Radiant Heating Explained: History and Benefits
Radiant heating is a method of conducting heat from hot to cold area by method of radiation. The most common application of the method in residential and commercial structures consists of Floor Radiant Heating. However, the method is also used for heating walls and ceilings, as well as outside areas (snow melt).
While the technology has been used in the United States for only 70 years, it is anything but new. Archeological discoveries show that Romans used radiant heat in bathhouses over 2000 years ago. The floor of the bathhouse would be build on top of special stands, leaving space underneath. Hot air from the furnace was circulated under the floor and used to warm it up. Such structure was very labor intensive and expensive to build and maintain, making it beyond reach for most citizens of ancient Rome and its territories.
Use of actual pipes to transport hot water started in Europe about one hundred years ago. Since the 1960’s PEX has become the material of choice for radiant heating systems.
In the US, radiant heating with PEX tubing is slowly but steadily acquiring a reputation for being not only economical, but also more comfortable and quieter than other heating systems. Aside from the obvious distinctions, such as materials and installation, the main conceptual difference between radiant heating and other systems is that its objective is to heat the surface area, not the air.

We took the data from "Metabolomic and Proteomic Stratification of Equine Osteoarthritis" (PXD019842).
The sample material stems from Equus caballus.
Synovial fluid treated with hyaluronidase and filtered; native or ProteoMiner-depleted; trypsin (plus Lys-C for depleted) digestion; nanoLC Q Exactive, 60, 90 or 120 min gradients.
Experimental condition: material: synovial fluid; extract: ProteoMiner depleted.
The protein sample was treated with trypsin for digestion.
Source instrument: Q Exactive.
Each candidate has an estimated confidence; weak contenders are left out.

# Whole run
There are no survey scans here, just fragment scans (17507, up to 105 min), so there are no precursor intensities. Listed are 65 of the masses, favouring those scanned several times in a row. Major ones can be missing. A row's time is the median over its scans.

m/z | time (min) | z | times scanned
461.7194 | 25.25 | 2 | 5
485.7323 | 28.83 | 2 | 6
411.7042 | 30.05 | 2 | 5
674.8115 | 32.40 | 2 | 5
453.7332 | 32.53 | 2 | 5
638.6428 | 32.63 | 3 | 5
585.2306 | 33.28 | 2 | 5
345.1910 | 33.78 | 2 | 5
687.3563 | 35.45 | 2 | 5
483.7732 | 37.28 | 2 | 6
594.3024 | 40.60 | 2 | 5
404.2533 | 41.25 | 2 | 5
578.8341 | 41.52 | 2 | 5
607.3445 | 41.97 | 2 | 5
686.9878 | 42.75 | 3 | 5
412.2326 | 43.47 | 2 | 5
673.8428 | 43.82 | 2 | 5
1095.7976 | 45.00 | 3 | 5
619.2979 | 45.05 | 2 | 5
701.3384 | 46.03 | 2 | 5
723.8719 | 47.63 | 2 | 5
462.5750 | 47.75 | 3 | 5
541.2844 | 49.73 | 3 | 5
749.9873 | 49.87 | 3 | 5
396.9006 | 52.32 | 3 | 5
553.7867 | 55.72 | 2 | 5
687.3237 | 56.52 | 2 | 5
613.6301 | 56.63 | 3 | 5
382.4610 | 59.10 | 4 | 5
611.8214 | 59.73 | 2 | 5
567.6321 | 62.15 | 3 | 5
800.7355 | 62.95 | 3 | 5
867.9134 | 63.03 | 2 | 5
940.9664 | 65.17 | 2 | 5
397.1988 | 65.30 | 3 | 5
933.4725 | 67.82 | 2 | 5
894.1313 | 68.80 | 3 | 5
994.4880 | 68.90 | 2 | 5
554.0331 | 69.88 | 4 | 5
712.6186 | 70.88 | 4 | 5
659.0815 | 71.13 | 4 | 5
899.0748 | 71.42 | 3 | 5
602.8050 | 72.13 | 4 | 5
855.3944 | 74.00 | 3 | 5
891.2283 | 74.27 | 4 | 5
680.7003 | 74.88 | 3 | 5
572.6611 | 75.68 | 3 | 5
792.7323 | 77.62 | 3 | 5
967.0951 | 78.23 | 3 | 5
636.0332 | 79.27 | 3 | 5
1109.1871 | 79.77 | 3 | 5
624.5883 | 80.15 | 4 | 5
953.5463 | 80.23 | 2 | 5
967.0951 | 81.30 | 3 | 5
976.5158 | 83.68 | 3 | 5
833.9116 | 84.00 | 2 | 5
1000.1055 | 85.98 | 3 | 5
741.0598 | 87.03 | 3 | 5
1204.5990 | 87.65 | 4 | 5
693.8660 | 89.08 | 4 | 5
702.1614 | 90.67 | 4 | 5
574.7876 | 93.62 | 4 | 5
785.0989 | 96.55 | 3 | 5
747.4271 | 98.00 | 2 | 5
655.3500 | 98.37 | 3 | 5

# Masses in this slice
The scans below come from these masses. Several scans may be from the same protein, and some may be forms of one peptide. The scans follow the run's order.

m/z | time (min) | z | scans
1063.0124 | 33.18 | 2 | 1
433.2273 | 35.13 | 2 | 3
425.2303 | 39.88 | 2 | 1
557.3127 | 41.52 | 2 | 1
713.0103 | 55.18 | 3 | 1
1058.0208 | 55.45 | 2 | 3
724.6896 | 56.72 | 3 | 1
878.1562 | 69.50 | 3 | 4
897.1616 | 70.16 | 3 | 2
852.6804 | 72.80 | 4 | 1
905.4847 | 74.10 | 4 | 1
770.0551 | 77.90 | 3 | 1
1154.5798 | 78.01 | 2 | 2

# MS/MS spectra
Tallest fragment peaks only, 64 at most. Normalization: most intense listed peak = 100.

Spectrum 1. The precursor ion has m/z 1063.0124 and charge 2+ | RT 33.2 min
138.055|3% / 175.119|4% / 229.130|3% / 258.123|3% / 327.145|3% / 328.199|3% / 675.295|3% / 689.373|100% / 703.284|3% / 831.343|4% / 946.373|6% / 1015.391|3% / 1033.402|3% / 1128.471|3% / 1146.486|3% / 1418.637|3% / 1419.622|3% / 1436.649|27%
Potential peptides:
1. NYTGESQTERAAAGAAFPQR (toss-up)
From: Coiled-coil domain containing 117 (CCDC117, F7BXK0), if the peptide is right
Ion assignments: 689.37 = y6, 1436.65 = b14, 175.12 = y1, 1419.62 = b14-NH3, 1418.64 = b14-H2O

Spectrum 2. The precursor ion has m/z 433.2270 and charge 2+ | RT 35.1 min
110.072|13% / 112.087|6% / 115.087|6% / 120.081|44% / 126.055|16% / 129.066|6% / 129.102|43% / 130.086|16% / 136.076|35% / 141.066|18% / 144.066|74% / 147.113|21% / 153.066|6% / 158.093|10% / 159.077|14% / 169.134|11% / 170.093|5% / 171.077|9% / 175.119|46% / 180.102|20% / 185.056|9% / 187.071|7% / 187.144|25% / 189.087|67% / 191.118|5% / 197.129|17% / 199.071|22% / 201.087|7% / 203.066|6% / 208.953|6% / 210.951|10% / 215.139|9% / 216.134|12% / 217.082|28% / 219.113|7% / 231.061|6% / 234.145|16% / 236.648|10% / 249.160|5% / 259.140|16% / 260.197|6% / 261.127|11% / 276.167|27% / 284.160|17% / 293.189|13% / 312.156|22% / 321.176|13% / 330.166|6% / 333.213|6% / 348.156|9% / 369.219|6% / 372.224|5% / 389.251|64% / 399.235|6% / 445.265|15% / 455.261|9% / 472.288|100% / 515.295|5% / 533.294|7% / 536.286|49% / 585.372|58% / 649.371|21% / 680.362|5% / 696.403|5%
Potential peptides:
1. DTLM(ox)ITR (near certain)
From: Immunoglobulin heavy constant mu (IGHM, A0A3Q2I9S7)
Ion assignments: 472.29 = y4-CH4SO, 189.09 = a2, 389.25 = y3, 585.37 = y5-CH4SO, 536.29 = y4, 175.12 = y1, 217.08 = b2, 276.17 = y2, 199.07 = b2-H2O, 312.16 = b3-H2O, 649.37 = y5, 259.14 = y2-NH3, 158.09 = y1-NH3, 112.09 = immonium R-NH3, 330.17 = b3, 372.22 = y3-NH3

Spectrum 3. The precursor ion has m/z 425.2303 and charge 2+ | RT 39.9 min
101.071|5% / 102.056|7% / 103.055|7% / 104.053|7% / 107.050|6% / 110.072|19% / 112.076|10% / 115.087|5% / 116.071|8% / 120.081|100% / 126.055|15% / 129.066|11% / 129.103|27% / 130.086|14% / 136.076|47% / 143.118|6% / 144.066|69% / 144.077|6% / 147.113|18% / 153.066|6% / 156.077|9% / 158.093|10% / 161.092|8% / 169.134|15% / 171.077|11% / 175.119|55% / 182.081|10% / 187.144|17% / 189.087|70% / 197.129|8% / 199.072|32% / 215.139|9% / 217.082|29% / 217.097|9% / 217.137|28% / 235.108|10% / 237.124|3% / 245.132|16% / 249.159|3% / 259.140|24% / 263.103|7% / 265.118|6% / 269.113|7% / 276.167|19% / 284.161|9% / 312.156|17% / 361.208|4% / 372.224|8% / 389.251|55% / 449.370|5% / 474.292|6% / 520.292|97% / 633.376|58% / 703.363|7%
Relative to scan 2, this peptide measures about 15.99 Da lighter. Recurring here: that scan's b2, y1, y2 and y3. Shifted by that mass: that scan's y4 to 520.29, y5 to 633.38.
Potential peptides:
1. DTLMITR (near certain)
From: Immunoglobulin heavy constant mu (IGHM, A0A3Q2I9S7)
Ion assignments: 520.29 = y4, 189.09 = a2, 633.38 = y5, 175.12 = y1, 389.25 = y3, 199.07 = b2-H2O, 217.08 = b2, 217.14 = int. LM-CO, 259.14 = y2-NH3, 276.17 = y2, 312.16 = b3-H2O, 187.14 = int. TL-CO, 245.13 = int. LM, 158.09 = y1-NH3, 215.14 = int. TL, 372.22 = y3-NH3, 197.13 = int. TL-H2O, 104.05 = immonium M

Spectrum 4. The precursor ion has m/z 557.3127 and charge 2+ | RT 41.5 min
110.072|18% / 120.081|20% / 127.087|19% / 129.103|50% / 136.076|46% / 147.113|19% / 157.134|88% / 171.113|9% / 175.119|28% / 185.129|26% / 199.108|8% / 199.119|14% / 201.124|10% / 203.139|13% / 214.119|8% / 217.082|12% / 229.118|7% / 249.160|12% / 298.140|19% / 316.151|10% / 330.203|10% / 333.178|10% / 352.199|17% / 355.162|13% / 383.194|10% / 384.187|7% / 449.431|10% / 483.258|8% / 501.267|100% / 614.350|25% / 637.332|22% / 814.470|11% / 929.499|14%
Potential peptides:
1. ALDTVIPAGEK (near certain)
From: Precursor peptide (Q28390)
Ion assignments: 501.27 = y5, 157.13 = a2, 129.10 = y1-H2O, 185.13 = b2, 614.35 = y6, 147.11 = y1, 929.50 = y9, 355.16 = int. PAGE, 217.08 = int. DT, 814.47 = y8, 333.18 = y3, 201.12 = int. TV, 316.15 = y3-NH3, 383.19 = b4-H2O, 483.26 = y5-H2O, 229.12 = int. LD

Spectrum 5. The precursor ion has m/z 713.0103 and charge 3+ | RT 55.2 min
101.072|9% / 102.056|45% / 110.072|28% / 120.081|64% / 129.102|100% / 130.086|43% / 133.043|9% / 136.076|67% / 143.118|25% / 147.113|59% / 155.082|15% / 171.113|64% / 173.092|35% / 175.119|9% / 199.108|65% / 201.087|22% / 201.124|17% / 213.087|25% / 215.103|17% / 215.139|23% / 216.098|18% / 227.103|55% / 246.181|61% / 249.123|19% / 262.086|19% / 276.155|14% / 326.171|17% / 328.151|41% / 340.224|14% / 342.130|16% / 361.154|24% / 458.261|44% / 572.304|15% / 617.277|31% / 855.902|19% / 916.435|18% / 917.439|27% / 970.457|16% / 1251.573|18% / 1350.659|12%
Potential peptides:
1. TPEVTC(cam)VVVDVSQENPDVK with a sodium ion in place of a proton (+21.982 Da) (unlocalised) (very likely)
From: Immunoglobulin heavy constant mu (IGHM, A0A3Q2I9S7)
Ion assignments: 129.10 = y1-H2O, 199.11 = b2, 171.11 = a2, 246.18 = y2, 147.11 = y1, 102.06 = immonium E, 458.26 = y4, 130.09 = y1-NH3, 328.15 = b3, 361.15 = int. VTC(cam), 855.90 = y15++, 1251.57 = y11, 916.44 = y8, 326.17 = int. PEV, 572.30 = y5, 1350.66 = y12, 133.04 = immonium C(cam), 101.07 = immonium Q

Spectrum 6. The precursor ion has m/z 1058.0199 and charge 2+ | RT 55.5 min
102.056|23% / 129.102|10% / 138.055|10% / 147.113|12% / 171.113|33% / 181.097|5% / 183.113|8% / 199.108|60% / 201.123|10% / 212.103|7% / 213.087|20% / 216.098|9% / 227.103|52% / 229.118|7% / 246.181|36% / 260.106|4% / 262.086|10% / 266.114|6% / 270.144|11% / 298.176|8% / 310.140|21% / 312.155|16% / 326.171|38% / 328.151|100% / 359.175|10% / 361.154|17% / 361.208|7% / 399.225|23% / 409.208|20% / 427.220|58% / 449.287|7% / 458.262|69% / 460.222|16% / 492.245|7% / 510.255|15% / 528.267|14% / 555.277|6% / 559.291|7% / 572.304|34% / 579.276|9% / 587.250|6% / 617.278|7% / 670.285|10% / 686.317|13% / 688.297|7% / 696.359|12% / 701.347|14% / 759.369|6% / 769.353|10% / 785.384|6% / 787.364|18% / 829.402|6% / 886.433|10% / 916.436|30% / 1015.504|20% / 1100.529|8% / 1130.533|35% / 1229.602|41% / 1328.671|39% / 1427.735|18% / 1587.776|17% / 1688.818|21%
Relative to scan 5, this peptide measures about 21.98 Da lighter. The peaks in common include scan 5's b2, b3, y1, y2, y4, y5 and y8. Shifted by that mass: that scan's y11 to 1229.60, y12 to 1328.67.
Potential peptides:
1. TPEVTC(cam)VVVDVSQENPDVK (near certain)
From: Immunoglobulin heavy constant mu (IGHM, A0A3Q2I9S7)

An average floor (especially in cold seasons) is significantly cooler than our body temperature, resulting in heat radiating from our bodies to the floor. Radiant heating does not only significantly reduce heat loss from our bodies by keeping the floor surface area warmer, but also uses the warm surface to radiate the heat to our bodies, making it warmer.
Unlike forced air systems or systems using baseboards, radiant heating is hidden from view and does not interfere with home décor and furnishing. Also, radiant heating allows for different temperatures in different areas of the house. The system is quiet and does not contribute to the distribution of dust, dirt and viruses, unlike many central heating systems.
Radiant heating is known to reduce overall energy consumption, resulting in savings for the homeowner. There are a few reasons for these savings: the system is operated at lower temperatures, requiring less energy to heat it up. Also, zone control allows heating of only those areas that are needed and not the whole house.